Without even touching upon the love ‘em or hate ‘em motion controls, there’s more than enough evidence to show that Nintendo should’ve taken a step back, looked at Skyward Sword’s innovations, and asked themselves, “Are we sure these ideas are good?”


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Skyrim’s Lack of Consequences
By: | December 14th, 2011

Spoiler alert: This article contains some details about Skyrim’s Imperial-Stormcloak civil war quest line.

The other day I read an article on Motherboard, “Skyrim Should be a Game About Nothing”, where Joshua Kopstein claims that Skyrim should’ve been a game about nothing: “Of course I mean ‘nothing’ in the tabula rasa sense; a kind of videogaming zen that coaxes enlightenment from simplicity.” After admitting to being “spoiled” by games like Minecraft, he also says that Skyrim breaks his flow with “the fact that there is some grand quest I should be embarking on, some dragon I should be slaying or village I should be saving.” Read more… »

For those of you that haven’t yet indulged in an EA Sports Ultimate Team mode — be it in FIFA, NHL, or Madden — it is basically a way for you to build up your own dream team. Play games with your team, earn some currency, buy packs for cards, buy cards from the auction house, or, new to Madden, trade your cards on the trade block. All of this goes towards the end goal of building that perfect team and playing games online against others.

Since its inception as free DLC in Madden NFL 10, Madden Ultimate Team (aka MUT) quickly became my mode of choice. I was that person in World of Warcraft that would reset the market on the auction house. That person you despised who bought low and made a ridiculous profit by reshaping and owning a piece of the market. This, for me, was like a mini-game that brought instant gratification and reward.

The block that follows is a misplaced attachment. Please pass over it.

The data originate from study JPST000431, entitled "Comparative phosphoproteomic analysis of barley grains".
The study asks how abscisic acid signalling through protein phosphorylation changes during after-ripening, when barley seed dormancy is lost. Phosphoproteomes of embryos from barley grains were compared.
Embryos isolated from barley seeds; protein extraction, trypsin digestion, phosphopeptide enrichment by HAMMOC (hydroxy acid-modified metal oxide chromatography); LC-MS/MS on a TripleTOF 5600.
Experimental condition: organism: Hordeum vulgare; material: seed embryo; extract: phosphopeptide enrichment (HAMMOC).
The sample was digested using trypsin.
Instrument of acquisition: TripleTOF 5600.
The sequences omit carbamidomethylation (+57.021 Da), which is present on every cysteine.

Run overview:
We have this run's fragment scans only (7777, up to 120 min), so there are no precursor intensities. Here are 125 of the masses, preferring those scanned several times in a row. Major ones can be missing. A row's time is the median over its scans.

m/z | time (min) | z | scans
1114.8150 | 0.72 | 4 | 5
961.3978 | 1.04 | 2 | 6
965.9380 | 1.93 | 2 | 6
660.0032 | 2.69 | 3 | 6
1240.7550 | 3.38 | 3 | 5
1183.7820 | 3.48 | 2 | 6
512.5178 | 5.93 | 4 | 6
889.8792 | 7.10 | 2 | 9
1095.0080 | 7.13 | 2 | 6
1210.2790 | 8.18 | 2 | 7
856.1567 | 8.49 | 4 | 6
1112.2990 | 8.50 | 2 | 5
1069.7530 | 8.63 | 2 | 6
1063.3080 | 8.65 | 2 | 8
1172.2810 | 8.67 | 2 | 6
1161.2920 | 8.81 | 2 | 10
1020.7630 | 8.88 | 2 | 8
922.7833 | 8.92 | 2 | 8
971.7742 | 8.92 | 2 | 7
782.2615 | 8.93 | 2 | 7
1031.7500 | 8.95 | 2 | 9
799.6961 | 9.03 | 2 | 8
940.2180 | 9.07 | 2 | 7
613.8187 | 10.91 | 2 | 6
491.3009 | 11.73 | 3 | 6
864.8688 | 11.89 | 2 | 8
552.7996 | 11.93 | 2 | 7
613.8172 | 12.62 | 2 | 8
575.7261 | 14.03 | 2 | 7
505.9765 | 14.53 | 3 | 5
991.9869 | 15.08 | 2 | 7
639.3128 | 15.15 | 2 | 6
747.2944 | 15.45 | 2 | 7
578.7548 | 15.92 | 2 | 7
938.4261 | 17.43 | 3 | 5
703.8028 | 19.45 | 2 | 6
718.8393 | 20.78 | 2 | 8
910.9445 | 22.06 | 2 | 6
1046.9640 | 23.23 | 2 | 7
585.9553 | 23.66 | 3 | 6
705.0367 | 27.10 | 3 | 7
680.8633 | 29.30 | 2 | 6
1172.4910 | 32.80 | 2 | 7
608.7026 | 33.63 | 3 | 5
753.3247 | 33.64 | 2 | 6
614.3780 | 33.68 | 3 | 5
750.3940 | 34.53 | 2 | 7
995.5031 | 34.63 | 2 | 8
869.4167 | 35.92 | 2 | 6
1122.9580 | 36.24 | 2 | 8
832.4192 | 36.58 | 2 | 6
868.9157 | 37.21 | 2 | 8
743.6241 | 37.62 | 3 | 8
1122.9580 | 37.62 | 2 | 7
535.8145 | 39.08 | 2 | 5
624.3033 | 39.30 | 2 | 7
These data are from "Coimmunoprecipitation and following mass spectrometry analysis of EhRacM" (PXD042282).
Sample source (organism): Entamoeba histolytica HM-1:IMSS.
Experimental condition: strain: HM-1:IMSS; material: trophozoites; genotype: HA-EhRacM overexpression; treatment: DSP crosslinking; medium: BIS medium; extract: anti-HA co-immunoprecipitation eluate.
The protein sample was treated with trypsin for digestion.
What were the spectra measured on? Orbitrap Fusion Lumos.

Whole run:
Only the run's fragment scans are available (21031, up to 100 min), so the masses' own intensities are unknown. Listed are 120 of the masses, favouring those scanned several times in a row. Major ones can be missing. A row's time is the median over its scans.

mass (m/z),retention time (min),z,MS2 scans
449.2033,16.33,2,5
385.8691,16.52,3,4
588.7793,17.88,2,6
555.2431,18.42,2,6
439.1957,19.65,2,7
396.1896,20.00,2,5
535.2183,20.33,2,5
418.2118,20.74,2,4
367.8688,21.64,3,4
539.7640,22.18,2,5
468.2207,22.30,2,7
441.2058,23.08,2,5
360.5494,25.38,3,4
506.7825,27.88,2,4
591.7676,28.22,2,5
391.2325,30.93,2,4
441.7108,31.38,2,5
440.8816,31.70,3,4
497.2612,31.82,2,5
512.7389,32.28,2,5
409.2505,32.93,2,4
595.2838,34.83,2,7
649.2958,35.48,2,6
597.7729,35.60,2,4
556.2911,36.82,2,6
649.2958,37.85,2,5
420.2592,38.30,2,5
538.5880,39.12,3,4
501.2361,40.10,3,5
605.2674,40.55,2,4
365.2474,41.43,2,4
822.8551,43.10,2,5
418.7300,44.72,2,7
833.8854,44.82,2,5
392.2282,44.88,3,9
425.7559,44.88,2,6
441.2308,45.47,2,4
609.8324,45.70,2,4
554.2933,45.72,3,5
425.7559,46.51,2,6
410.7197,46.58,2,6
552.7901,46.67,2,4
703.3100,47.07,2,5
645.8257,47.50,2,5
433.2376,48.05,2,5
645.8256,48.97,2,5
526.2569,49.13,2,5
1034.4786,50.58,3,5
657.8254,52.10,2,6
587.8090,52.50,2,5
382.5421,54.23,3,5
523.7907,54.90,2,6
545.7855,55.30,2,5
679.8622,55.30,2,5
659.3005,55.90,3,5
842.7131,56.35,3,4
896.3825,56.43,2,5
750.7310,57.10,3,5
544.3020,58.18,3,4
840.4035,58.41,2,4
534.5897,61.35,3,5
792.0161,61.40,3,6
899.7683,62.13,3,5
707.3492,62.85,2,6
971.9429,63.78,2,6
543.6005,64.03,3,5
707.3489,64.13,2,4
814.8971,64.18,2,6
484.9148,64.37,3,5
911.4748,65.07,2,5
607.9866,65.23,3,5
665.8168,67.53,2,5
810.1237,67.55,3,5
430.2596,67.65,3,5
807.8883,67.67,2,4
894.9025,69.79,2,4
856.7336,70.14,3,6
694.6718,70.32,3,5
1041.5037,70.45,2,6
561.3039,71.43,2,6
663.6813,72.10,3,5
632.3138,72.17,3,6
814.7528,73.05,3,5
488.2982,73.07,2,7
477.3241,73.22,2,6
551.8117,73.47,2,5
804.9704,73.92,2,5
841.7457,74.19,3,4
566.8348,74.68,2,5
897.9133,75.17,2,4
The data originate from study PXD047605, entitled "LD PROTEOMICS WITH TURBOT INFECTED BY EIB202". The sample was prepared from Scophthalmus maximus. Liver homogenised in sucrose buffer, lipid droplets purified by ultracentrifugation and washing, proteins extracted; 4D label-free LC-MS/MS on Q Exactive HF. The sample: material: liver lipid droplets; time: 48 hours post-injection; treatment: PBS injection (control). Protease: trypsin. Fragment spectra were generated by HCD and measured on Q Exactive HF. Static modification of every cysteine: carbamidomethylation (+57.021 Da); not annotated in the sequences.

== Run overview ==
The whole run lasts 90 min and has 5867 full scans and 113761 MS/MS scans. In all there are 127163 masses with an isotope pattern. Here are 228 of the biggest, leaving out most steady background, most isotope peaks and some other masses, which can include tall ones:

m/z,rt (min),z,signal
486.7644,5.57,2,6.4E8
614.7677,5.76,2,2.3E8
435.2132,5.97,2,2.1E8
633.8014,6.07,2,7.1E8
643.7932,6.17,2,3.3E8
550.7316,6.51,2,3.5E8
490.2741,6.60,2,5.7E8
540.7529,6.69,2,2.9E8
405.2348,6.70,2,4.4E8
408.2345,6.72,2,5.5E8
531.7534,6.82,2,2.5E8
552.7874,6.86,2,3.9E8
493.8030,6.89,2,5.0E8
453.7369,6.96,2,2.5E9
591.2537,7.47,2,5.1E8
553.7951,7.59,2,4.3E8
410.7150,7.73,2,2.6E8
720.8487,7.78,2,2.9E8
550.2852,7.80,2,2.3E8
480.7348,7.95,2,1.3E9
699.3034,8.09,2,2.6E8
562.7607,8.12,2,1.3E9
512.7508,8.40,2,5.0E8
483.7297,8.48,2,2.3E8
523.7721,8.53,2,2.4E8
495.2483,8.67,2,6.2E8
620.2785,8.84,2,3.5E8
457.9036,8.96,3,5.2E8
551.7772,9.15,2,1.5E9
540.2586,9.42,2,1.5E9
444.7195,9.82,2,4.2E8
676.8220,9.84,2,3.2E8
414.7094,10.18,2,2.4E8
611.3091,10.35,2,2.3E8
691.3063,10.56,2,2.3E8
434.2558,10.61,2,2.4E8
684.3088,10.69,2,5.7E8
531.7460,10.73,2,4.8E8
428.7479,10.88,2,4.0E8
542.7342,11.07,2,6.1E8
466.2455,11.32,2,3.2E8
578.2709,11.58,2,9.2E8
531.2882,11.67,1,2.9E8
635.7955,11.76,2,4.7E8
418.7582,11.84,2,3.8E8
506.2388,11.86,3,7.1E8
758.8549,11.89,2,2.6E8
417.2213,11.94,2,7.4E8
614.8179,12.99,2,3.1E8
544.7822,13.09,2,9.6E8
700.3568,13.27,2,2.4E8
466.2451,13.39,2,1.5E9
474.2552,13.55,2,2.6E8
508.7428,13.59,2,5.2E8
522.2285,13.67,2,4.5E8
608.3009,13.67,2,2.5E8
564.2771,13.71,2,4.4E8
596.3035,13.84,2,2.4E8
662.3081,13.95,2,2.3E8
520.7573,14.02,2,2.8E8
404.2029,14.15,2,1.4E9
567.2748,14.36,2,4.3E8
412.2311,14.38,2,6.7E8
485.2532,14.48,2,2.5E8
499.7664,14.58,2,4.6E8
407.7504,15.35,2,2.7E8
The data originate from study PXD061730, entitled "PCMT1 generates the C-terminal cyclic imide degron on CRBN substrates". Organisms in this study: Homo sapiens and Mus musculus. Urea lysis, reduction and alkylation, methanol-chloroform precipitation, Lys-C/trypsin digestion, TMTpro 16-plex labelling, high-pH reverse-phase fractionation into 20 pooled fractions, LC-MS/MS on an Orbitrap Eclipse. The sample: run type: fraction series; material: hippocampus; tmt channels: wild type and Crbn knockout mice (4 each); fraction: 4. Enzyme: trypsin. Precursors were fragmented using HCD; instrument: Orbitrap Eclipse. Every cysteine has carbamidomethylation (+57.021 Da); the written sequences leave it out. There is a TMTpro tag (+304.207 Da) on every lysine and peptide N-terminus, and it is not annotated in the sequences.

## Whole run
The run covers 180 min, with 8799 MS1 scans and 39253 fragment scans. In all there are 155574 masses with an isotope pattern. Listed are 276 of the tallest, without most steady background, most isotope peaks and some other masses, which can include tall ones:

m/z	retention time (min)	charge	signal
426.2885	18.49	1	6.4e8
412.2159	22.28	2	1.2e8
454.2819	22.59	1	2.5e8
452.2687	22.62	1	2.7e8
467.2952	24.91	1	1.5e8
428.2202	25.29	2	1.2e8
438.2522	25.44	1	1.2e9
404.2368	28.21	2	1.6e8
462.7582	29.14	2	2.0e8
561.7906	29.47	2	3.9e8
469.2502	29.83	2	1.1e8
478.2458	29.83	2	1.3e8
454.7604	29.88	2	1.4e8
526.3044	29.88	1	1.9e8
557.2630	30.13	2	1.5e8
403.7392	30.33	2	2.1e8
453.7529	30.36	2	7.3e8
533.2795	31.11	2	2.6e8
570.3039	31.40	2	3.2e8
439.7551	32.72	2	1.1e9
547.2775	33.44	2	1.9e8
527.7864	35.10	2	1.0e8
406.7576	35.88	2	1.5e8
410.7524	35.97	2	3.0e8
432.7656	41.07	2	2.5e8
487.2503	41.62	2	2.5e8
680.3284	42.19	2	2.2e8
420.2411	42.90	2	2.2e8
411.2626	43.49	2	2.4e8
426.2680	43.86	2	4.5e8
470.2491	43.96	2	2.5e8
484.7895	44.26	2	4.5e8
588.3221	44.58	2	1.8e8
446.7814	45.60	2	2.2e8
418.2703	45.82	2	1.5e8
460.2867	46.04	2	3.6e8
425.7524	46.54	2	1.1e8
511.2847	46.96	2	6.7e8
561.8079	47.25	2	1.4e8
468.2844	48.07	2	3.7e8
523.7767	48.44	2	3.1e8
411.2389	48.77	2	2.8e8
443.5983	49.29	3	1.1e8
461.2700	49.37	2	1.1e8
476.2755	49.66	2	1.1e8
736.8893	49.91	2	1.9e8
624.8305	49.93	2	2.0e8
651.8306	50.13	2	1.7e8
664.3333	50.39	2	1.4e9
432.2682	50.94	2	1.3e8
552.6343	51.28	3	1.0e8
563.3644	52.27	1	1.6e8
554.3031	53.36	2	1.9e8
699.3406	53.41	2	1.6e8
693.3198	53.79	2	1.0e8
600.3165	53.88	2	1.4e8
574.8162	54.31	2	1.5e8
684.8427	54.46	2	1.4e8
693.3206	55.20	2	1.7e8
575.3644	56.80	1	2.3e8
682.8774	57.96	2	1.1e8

As you can imagine, this was a large part of the appeal for me in MUT. The mode in Madden NFL 10 and Madden NFL 11 provided a rewarding and challenging experience. While it was never perfect in the past, it still allowed for a somewhat healthy market and an experience that drove you to perfection. The future of MUT last year was bright and I looked forward to what Tiburon had in store for the mode. Read more… »

There were several great game soundtracks that blessed my ears in the past few months. Surprisingly to me, they have all come from independents or otherwise obscure games. Also surprising, these soundtracks have all supplemented intriguing stories, charming art styles and solid gameplay.

I would be remiss not to mention the fact that two of the soundtracks on this list led me to discover their respective games and may have changed the way I first played them. In the era of high budget production and amidst clamor for AAA quality, these soundtracks make the argument that music should do more than provide a game with mere ambiance.


Sony announced the the first annual PSN PLAY event Friday, vying to replicate the success Microsoft has had with its annual The Summer of Arcade sale. PSN will offer four games at retail, with a fifth game free to players who purchase all four. Pre-orders start Tuesday, August 9; and the event will last until Monday, September 19.

Sony goes further, giving players a free PS3 theme along with an unannounced “special gift” with each pre-order. Playstation Plus members will also get a 20% discount off every purchase during the event. This sounds like a good deal on the surface. But, I tell you, my wallet is terrified. Let’s break it down and do the math.


Originally landing on the Wii in early 2008, No More Heroes was met with critical acclaim and has since become something of a cult hit for punk rock game visionary Suda 51 and his studio, Grasshopper Manufacture. The game has since spawned a sequel, a first for the studio, in 2010’s Desperate Struggle. Now there’s talk of a mobile game in the works, but first, Konami will be bringing Travis Touchdown to the PS3 later this summer with Heroes’ Paradise.

While I managed to get my hands on the game last month at E3, playing games in overcrowded rooms for hours on end doesn’t always make for ideal conditions. Now having played the demo in the comfort of my home today, I have some concerns for the impeding PlayStation 3 release of Grasshopper Manufacture’s celebrated Wii title.